A lovely Native American small tree that produces masses of white flowers in early to mid spring that last for several weeks. Reaching a height of only 35 feet (10.6 m) this small tree is often grown as an ornamental. In the wild it grows as an understory tree in open forests but it shows its true beauty if allowed to stand along and develop and broad shape with a semi flattened crown. The leaves turn a lovely burgundy scarlet in the autumn giving two shows of beauty the small red fruits are beloved by birds and small creatures and butterflies love the early flowers. Its a very easy tree to grow and flowers after about 5 years from seed and needs little care once established. Grow your own trees.
Description of Flowering Dogwood (Cornus Florida).
A small native American tree that grows in the understory of a typical forest reaching about 35-40 feet (10-12m) in height. It has a wide spreading habit with open branches and a relatively flat crown. The leaves are oval or ovate with a pointed tip 3-6 inches (7.6-15cm) long and 1-3 inches (2.5- .6cm) wide. Leaves are deeply veined mid to dark green with slightly lighter undersides and prominent veins standing out. In autumn the leaves turn dark crimson to burgundy before being shed. In early to mid spring the flowers appear before the leaves in clusters at the tips of each small branchlet. Flowers of native trees are white but some cultivars have been created that are pink. The 'petals' are not true petals but modified bracts and elongate from the overwintering bud in early spring. these are mostly oval with a distinct notch in the flattened tip. The four 'petals' form a distinct flat cross shape 3-4 inches (7.6-10 cm) in diameter in the center of which is the true flower. This is a circular half dome consisting of a group of tiny yellow-green four petaled flowers. Flowers last about 3-4 weeks and are followed by small cylindrical bright red fruits (8-18 mm) long that can persist until late fall. Trees are hardy from zone 5-9 and fairly long lived.
Growing Flowering Dogwood (Cornus Florida) from Seed.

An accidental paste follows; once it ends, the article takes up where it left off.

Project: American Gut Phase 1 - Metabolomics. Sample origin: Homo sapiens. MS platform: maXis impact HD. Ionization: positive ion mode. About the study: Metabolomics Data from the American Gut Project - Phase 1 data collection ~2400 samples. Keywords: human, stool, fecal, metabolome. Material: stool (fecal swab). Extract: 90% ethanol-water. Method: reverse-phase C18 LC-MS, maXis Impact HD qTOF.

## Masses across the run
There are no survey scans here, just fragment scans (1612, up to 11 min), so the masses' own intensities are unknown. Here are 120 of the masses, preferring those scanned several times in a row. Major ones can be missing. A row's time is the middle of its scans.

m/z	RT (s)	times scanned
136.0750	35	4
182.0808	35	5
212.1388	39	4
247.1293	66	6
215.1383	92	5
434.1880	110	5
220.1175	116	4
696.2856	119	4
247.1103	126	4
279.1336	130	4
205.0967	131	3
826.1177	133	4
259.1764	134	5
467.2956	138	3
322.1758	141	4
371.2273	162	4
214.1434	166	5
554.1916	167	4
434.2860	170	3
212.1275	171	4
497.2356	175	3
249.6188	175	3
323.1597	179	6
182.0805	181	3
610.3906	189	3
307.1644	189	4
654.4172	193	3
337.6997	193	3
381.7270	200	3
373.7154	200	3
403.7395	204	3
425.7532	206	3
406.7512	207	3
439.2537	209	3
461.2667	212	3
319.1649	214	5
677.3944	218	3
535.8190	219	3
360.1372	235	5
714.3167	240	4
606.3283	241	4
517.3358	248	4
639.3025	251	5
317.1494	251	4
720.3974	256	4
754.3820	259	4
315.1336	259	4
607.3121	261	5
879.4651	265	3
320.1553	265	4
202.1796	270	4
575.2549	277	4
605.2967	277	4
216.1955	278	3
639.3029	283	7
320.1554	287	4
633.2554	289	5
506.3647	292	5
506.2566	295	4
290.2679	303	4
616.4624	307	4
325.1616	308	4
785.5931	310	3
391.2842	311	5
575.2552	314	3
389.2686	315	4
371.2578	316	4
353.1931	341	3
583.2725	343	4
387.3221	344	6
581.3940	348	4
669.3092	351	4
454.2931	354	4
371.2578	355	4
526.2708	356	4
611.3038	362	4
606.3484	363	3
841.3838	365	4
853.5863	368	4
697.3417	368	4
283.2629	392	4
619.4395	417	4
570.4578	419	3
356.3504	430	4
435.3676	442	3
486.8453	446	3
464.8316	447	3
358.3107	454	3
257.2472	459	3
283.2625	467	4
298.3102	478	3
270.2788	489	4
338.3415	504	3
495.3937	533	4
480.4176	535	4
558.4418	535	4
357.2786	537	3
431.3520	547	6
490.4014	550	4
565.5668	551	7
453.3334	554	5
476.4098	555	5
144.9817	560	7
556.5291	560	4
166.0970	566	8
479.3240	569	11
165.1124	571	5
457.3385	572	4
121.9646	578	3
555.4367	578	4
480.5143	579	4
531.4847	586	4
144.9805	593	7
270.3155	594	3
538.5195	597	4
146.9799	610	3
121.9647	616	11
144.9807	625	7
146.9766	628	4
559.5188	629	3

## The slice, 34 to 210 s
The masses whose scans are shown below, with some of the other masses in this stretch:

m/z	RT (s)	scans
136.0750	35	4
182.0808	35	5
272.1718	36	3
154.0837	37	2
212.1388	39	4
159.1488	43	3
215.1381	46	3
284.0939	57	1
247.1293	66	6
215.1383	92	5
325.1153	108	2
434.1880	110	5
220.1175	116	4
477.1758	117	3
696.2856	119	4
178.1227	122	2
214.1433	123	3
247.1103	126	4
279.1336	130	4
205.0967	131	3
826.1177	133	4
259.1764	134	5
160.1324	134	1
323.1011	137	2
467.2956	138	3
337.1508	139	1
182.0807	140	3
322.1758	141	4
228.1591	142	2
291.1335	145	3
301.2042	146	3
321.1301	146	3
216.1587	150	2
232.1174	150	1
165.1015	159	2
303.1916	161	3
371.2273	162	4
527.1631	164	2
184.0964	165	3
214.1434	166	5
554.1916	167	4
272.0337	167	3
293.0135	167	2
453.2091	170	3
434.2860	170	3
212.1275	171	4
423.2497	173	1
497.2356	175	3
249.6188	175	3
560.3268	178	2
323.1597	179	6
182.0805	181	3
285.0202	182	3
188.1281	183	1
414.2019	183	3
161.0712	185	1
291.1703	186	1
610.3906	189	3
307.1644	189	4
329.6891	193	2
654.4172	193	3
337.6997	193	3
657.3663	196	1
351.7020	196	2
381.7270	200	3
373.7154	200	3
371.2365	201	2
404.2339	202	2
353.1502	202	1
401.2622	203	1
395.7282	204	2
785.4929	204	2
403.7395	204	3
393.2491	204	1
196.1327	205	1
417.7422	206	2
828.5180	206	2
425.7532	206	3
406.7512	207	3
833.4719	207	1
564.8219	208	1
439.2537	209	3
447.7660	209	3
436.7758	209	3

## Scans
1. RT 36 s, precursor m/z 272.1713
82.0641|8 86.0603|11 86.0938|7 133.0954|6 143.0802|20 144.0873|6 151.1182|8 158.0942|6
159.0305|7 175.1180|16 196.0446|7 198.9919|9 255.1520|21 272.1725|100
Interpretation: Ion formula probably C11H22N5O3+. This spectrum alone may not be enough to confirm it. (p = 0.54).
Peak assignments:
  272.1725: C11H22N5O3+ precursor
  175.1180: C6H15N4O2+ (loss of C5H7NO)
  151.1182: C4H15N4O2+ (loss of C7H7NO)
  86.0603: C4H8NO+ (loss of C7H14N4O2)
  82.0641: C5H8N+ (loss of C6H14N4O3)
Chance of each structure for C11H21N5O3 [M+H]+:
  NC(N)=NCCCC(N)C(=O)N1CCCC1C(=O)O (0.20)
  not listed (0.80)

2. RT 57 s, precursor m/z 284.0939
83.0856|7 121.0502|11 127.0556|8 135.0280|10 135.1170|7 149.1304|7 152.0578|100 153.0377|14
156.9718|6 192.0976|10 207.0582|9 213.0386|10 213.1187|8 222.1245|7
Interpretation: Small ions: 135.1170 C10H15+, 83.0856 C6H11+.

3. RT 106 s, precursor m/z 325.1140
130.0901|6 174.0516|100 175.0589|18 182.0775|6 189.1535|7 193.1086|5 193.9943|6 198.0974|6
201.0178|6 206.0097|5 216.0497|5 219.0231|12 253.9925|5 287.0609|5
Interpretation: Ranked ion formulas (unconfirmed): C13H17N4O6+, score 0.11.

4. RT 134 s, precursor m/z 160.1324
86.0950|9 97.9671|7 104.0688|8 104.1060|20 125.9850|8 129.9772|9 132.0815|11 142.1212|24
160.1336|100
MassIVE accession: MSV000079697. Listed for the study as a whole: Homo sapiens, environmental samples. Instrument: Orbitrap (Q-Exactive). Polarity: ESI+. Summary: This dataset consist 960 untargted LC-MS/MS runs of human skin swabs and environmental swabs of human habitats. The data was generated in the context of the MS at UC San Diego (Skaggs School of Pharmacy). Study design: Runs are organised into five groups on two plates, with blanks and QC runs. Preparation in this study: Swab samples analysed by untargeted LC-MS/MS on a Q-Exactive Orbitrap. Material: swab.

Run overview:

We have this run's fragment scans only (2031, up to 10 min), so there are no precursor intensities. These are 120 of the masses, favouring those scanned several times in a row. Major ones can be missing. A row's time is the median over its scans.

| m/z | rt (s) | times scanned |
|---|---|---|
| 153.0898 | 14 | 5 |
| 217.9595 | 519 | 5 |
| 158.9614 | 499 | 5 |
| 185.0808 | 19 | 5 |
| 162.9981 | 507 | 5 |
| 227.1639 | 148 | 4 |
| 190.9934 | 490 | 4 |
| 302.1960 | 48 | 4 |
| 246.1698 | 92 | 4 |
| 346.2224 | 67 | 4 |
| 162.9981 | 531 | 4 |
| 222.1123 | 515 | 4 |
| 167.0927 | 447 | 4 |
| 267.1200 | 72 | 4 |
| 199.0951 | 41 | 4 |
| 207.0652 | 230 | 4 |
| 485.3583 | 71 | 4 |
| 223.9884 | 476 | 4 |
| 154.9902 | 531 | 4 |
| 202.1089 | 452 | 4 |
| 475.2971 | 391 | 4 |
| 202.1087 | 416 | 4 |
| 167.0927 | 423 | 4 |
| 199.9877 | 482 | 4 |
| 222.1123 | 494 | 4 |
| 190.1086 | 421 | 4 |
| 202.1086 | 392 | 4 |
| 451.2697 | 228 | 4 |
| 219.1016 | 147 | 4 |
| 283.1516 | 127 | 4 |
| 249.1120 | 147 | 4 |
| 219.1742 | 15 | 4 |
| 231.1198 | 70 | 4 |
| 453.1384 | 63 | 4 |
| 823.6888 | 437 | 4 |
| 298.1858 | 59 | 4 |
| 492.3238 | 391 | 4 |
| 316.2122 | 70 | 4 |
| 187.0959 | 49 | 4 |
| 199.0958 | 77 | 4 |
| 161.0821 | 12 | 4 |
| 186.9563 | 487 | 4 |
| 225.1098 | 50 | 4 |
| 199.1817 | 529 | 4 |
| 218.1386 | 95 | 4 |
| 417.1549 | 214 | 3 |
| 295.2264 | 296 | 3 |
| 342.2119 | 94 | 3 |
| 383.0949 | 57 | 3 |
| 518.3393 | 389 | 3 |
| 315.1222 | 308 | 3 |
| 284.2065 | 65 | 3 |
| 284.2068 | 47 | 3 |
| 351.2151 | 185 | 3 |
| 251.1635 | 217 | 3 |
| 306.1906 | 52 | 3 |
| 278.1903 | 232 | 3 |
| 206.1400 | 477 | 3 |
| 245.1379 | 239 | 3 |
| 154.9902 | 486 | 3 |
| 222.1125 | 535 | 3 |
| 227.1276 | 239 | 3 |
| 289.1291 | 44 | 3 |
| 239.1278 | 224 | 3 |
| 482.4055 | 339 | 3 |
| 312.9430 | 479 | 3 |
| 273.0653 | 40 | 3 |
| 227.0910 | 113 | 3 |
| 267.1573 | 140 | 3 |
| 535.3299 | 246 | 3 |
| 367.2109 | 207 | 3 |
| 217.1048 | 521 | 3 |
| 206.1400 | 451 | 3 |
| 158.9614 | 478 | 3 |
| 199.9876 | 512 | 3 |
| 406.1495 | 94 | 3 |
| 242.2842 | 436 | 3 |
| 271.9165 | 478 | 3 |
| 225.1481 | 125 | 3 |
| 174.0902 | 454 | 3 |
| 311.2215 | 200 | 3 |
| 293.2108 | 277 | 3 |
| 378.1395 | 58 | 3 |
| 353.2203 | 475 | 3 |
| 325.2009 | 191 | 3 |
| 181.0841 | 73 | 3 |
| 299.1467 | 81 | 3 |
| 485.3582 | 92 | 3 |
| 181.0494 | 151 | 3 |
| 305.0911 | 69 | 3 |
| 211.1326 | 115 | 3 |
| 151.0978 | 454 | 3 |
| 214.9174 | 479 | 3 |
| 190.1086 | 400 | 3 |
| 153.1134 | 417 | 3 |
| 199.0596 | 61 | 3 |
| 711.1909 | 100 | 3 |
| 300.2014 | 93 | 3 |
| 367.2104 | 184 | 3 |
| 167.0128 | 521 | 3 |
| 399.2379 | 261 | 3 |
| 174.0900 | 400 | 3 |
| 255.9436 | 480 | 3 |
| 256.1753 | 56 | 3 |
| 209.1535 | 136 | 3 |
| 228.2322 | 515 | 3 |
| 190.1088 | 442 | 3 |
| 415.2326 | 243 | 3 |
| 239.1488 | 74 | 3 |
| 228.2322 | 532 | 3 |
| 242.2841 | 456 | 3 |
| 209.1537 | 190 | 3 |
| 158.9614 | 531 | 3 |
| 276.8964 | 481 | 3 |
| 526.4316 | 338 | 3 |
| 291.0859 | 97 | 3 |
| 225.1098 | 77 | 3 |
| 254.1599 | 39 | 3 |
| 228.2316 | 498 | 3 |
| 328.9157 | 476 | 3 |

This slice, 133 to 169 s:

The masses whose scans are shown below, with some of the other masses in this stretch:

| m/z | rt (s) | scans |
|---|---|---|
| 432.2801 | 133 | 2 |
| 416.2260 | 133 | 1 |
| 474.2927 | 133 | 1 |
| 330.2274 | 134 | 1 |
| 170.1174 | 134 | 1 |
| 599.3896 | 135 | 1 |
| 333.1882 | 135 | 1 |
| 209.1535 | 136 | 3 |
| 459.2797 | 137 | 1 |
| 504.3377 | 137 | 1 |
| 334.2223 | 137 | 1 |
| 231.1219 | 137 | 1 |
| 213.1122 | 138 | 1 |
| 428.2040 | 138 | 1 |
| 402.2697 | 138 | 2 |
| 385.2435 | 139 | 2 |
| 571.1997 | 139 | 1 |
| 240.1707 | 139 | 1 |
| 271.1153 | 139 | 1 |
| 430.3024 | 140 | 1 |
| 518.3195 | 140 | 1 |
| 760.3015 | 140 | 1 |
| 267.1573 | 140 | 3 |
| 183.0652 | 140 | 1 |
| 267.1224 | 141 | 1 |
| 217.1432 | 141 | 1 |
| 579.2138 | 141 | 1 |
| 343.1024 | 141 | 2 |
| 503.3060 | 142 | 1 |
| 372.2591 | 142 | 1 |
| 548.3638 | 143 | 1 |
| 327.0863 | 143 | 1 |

Seeds need to be stratified before they germinate
. All our seeds are kept in cold conditions so the process is partially complete. Some moist stratification is also recommended and can be carried out using several different methods depending on the time of year and your requirements. See our Stratification Instructions
for full details.
Many sources suggest the seeds need 120 days of moist stratification. If you have the time to do this they it may be worth it. We suggest no less than 60 days since our seed has already been kept cold, a refrigerator can do the job just as well so it is not necessary to start your seeds in the fall or winter to achieve success your seedlings will just be a little later starting.
Plant seeds in small pots, either one each or 2-3 to a pot with the intension of removing all but the strongest once they are growing. Once germinated seedlings grow rapidly and can reach 12-14 inches (31-35.5cm) in their first year. Transplant seedlings to larger pots as they grow and once they reach about 8 inches (20.3cm) tall they can be planted out if desired. If you want to keep your trees in pots for longer ensure the pots are deep enough to accommodate the tree roots which will grow longer and deeper than most other plants. If the trees become root bound in the pot it can stunt any further growth once transplanted out.
When planting seedlings out, check to ensure that the plant is not pot bound. If there is a mass of roots circling the pot carefully tease the roots out and lay them out. If roots are circling they must be straightened or if necessary removed before the planting. If allowed to continue to circle they could for a girdling root once the plant begins to grow, this can strangle the plant and cause it to die.
Trees usually flower about five years from seed. All seeds will produce white flowering trees, which is the native and dominate color. Pink cultivar trees can only be obtained from grafting. For more details see our Growing Trees from Seeds article.
Location and Care of Flowering Dogwood (Cornus Florida).